Enhanced Driver’s Licenses – What They Are and Where to Get Them

Five states can issue Enhanced Driver’s Licenses (EDLs). These licenses can confirm U.S. citizenship and make it easier for citizens to enter the United States from certain countries. EDLs contain radio frequency identification (RFID) chips that are connected to a database maintained by the Department of Homeland Security (DHS).

As of now, five states on the Canadian border (Michigan, Minnesota, New York, Vermont and Washington) participate in the program. Those with an EDL do not need to show a passport when crossing the border by land or sea from Canada, Mexico, Bermuda and the Caribbean.

Instead, border agents can read the RFID chip. The card instantly lets the agent know the person is approved to pass through. This simple step cuts down on border-crossing wait times for everyone.

Enhanced Driver’s Licenses may not be used instead of a passport to board international flights.

How to Get an Enhanced Driver’s License

The rules for obtaining an EDL are slightly different for each of the five states:

Michigan: As long as there are no violations on your Michigan driver’s license that would prevent you from otherwise legally operating a motor vehicle, you can upgrade to an EDL. The Michigan Secretary of State issues EDL upgrades. To apply, you must make an in-person appointment and:

  • Provide documents showing your valid Social Security number, U.S. citizenship, identity and Michigan residency
  • Take a new photograph
  • Pay a $45 fee

Minnesota: Residents of Minnesota may apply for an EDL. Applicants must be at least 16 years old. The Minnesota DMV requires new applicants to answer a 120-item questionnaire. Additionally, you must provide:

  • Proof of identity (including date of birth and full legal name)
  • Proof of a valid Social Security number
  • Proof of U.S. citizenship and Minnesota residency
  • A new photo taken at the DMV
  • A $15 fee in addition to other licensing fees

New York: New York drivers can upgrade their current driver’s license to an EDL by visiting their local DMV. To apply you will need to provide:

  • Proof of Social Security number
  • Proof of name
  • Proof of S. citizenship and New York residency
  • A $30 enhanced document fee in addition to other DMV fees

Vermont: Vermont residents who are also U.S. citizens may apply for an EDL. Currently, applications are only accepted in Bennington, Montpelier, Newport, Rutland, South Burlington and Springfield. To apply, make an in-person appointment at the DMV and bring:

  • A completed ELD Application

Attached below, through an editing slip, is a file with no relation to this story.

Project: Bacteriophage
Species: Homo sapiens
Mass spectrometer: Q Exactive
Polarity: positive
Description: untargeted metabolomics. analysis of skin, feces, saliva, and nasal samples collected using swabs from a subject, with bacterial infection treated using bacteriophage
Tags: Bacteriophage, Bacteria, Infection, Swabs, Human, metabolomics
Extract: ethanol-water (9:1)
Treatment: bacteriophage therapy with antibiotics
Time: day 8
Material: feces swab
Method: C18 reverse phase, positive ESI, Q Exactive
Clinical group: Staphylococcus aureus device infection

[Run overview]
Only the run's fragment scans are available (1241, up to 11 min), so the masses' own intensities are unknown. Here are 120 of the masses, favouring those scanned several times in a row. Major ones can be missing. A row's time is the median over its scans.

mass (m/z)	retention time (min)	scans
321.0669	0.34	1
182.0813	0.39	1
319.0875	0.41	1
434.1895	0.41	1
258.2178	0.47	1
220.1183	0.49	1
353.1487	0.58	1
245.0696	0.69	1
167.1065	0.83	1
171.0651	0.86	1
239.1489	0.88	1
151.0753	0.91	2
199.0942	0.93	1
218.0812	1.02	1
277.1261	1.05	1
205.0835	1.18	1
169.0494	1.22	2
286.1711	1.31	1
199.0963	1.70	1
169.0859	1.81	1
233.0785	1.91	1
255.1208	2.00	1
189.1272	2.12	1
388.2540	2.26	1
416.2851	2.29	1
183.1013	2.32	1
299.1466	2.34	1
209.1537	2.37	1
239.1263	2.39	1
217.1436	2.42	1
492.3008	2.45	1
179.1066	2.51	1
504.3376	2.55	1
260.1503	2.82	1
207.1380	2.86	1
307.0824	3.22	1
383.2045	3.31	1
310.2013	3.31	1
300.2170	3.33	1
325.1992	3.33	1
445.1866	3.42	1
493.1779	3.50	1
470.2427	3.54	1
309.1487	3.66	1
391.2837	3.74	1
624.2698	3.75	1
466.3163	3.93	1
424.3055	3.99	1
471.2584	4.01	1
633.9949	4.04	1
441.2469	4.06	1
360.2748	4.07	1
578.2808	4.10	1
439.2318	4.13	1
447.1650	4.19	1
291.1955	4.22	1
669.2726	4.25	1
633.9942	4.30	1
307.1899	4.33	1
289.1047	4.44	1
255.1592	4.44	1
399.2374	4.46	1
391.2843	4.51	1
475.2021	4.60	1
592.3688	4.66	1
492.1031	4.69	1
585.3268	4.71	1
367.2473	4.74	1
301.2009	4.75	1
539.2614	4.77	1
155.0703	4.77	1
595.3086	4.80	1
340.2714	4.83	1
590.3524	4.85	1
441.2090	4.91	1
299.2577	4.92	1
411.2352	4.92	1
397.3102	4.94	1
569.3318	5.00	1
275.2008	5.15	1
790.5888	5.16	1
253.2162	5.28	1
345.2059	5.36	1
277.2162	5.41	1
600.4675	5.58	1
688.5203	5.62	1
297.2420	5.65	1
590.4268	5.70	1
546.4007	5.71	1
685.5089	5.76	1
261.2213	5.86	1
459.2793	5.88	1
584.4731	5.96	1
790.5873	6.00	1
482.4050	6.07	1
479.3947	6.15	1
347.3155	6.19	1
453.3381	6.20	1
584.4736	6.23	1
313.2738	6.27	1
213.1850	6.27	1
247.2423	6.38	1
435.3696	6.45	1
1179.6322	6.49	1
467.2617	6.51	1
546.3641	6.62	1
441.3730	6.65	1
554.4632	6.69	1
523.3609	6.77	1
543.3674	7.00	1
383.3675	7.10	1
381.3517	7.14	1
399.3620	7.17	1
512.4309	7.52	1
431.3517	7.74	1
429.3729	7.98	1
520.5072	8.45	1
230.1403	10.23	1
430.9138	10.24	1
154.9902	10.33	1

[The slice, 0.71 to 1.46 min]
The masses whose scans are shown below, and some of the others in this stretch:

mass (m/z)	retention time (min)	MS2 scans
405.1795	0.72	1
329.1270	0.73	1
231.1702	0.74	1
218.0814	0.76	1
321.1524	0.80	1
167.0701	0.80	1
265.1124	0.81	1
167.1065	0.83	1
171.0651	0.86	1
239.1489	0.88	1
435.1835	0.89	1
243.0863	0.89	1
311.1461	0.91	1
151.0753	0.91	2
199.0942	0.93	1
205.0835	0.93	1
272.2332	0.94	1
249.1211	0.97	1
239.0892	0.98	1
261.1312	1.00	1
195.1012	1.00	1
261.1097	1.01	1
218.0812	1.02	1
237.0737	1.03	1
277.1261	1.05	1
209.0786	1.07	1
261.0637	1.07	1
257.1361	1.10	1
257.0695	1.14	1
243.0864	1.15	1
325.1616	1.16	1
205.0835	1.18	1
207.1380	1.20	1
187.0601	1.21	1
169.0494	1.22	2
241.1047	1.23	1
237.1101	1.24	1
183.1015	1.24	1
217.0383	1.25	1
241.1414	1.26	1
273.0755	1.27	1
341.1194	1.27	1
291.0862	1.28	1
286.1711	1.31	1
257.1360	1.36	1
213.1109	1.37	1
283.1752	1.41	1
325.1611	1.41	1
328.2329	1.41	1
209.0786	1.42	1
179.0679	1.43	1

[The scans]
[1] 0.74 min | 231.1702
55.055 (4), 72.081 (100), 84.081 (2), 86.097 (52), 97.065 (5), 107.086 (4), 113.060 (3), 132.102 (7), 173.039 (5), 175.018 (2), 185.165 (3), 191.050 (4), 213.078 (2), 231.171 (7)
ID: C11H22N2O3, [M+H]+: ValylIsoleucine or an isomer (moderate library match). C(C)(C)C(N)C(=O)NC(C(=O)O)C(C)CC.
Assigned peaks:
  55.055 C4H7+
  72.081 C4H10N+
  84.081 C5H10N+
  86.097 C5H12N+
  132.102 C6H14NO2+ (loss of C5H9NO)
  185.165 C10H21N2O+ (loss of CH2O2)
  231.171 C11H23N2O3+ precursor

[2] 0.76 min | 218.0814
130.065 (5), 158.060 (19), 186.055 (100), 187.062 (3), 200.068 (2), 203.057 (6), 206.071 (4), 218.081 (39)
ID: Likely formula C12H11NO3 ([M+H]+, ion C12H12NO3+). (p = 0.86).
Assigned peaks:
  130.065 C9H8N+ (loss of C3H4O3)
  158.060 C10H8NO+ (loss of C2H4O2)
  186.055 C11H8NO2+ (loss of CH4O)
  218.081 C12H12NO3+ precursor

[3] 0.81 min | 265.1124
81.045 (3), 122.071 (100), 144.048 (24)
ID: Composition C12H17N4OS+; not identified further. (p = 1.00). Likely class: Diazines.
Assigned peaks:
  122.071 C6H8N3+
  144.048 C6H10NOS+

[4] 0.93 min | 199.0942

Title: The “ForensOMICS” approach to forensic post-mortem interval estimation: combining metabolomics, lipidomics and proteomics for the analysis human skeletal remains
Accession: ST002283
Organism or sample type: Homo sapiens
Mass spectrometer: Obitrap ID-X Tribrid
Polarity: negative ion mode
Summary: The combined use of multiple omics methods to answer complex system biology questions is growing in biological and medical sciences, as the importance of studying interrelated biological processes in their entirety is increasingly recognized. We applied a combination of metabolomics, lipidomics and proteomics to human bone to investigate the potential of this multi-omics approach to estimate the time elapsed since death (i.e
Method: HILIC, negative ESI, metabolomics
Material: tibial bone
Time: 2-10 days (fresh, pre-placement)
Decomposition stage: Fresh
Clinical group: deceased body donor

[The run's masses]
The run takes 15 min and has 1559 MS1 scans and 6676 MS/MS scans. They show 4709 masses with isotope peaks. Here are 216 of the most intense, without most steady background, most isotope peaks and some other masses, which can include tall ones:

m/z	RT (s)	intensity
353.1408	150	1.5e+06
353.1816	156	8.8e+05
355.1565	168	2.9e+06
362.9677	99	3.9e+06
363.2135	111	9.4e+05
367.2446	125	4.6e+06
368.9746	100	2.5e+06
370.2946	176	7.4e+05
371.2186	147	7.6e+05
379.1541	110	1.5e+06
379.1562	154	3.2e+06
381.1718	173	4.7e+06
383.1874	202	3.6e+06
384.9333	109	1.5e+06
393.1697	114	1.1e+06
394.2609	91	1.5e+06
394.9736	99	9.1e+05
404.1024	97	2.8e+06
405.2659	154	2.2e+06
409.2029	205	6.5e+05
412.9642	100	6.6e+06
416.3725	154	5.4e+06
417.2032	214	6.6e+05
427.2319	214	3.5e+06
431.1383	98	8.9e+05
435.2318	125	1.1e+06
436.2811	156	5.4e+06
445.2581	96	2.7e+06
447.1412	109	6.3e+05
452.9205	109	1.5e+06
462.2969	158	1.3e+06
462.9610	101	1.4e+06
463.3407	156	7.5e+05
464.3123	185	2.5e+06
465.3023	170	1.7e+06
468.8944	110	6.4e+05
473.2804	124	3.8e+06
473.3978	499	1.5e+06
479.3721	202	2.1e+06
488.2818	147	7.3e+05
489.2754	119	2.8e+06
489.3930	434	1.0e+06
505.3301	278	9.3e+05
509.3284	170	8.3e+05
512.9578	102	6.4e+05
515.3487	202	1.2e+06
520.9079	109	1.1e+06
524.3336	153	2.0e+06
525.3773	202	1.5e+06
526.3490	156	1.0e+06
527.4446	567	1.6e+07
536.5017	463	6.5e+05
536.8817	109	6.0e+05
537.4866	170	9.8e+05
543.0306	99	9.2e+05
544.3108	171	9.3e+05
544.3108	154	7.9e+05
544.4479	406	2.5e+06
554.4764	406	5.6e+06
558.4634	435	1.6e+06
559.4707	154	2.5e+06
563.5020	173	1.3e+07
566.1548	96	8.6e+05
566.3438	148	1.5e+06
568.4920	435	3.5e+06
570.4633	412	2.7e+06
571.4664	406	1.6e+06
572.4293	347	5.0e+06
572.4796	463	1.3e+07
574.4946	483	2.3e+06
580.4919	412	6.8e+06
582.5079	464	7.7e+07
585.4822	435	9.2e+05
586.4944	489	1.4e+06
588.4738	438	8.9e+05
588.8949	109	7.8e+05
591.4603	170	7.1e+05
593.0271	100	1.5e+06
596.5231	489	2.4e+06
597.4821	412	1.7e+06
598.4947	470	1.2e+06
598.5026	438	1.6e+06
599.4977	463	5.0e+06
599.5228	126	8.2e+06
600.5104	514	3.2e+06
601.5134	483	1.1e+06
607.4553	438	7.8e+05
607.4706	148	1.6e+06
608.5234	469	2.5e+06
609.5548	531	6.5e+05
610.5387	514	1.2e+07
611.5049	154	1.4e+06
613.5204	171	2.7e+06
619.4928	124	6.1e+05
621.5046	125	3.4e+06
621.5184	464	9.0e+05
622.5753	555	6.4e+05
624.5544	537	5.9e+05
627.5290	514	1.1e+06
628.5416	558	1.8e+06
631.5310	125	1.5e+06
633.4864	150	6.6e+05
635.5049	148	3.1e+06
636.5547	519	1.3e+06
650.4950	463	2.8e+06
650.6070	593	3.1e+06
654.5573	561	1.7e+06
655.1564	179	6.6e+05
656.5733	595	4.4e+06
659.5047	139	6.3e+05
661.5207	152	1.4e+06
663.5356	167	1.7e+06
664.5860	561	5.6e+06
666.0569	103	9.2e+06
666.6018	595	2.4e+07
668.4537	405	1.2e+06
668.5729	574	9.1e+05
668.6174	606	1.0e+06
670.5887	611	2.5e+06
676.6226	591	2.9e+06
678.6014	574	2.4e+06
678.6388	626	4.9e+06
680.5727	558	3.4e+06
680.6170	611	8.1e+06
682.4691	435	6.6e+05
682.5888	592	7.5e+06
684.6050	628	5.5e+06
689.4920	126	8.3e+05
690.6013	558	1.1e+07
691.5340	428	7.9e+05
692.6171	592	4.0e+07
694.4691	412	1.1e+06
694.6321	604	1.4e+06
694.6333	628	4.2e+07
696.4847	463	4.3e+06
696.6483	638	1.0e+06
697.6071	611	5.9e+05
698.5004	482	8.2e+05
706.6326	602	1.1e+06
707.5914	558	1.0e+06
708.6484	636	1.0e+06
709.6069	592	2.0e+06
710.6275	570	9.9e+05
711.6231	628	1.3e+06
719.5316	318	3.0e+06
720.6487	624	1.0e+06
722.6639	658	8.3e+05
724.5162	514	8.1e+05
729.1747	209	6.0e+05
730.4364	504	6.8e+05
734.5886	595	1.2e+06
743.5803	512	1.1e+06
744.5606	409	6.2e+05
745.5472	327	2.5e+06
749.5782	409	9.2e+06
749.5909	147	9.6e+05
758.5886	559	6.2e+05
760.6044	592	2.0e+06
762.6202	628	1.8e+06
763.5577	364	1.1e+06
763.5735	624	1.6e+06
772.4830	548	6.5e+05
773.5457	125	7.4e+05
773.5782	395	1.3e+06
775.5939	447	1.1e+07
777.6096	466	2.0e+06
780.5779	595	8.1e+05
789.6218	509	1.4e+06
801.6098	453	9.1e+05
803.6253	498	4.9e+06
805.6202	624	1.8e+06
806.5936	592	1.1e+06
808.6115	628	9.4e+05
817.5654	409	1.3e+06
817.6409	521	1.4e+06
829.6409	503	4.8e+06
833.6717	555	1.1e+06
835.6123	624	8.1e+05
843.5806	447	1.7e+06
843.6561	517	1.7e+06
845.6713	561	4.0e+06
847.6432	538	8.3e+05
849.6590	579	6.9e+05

• Current operator license
  • Proof of Social Security number, identity, US citizenship and Vermont residency
  • A $30 fee in addition to any other fees

Washington: Washington state residents can obtain an EDL by making an appointment at a licensing office. You will need:

  • Proof of citizenship, identity and Washington residency
  • Your Social Security number (card is not needed)
  • A credit card, check or cash to pay fees
    • Fees for your first EDL include a $35 application fee, a $1 technology fee and a $16 per year issuance fee ($116 for five years).
    • The fee to upgrade your current Washington license to an EDL is $7 per year for the time remaining on your license ($7 to $56).

Adoption in Other States

On June 30, 2023, Ohio signed House Bill 23 into law. HB 23 makes Ohio the sixth state to offer Enhanced Driver’s Licenses. At this time, Ohio residents can’t apply for an EDL. The Bureau of Motor Vehicles is still coordinating with the DHS. Ohio EDLs will cost $25 more than a standard card.

Several other states have considered joining the program, including California and Texas.

California was close to approving EDLs in 2015. Legislation moved past the Senate, but Gov. Jerry Brown vetoed the bill amid privacy concerns. Advocates for privacy worry the RFID chip could be used to track and store more information than citizens realize, and there was nothing in the legislation preventing California law enforcement from accessing the chips.

The Department of Homeland Security states that no personally identifiable information is stored on the card’s RFID chip. When scanned, it uses a unique ID number linked to information contained in a secure DHS database.

The EDL also comes with a shielded sleeve that prevents anyone from reading your license without your knowledge.

The technology for the border patrol to read these cards is already in place. More than 95% of border crossings are through the top 39 land ports. All of these ports are already equipped with RFID readers, which read passports in addition to EDLs.

Using RFID technology, driver’s licenses are getting a technological boost that will also save time at American borders. As this technology becomes more widely used, more states may opt into EDL technology.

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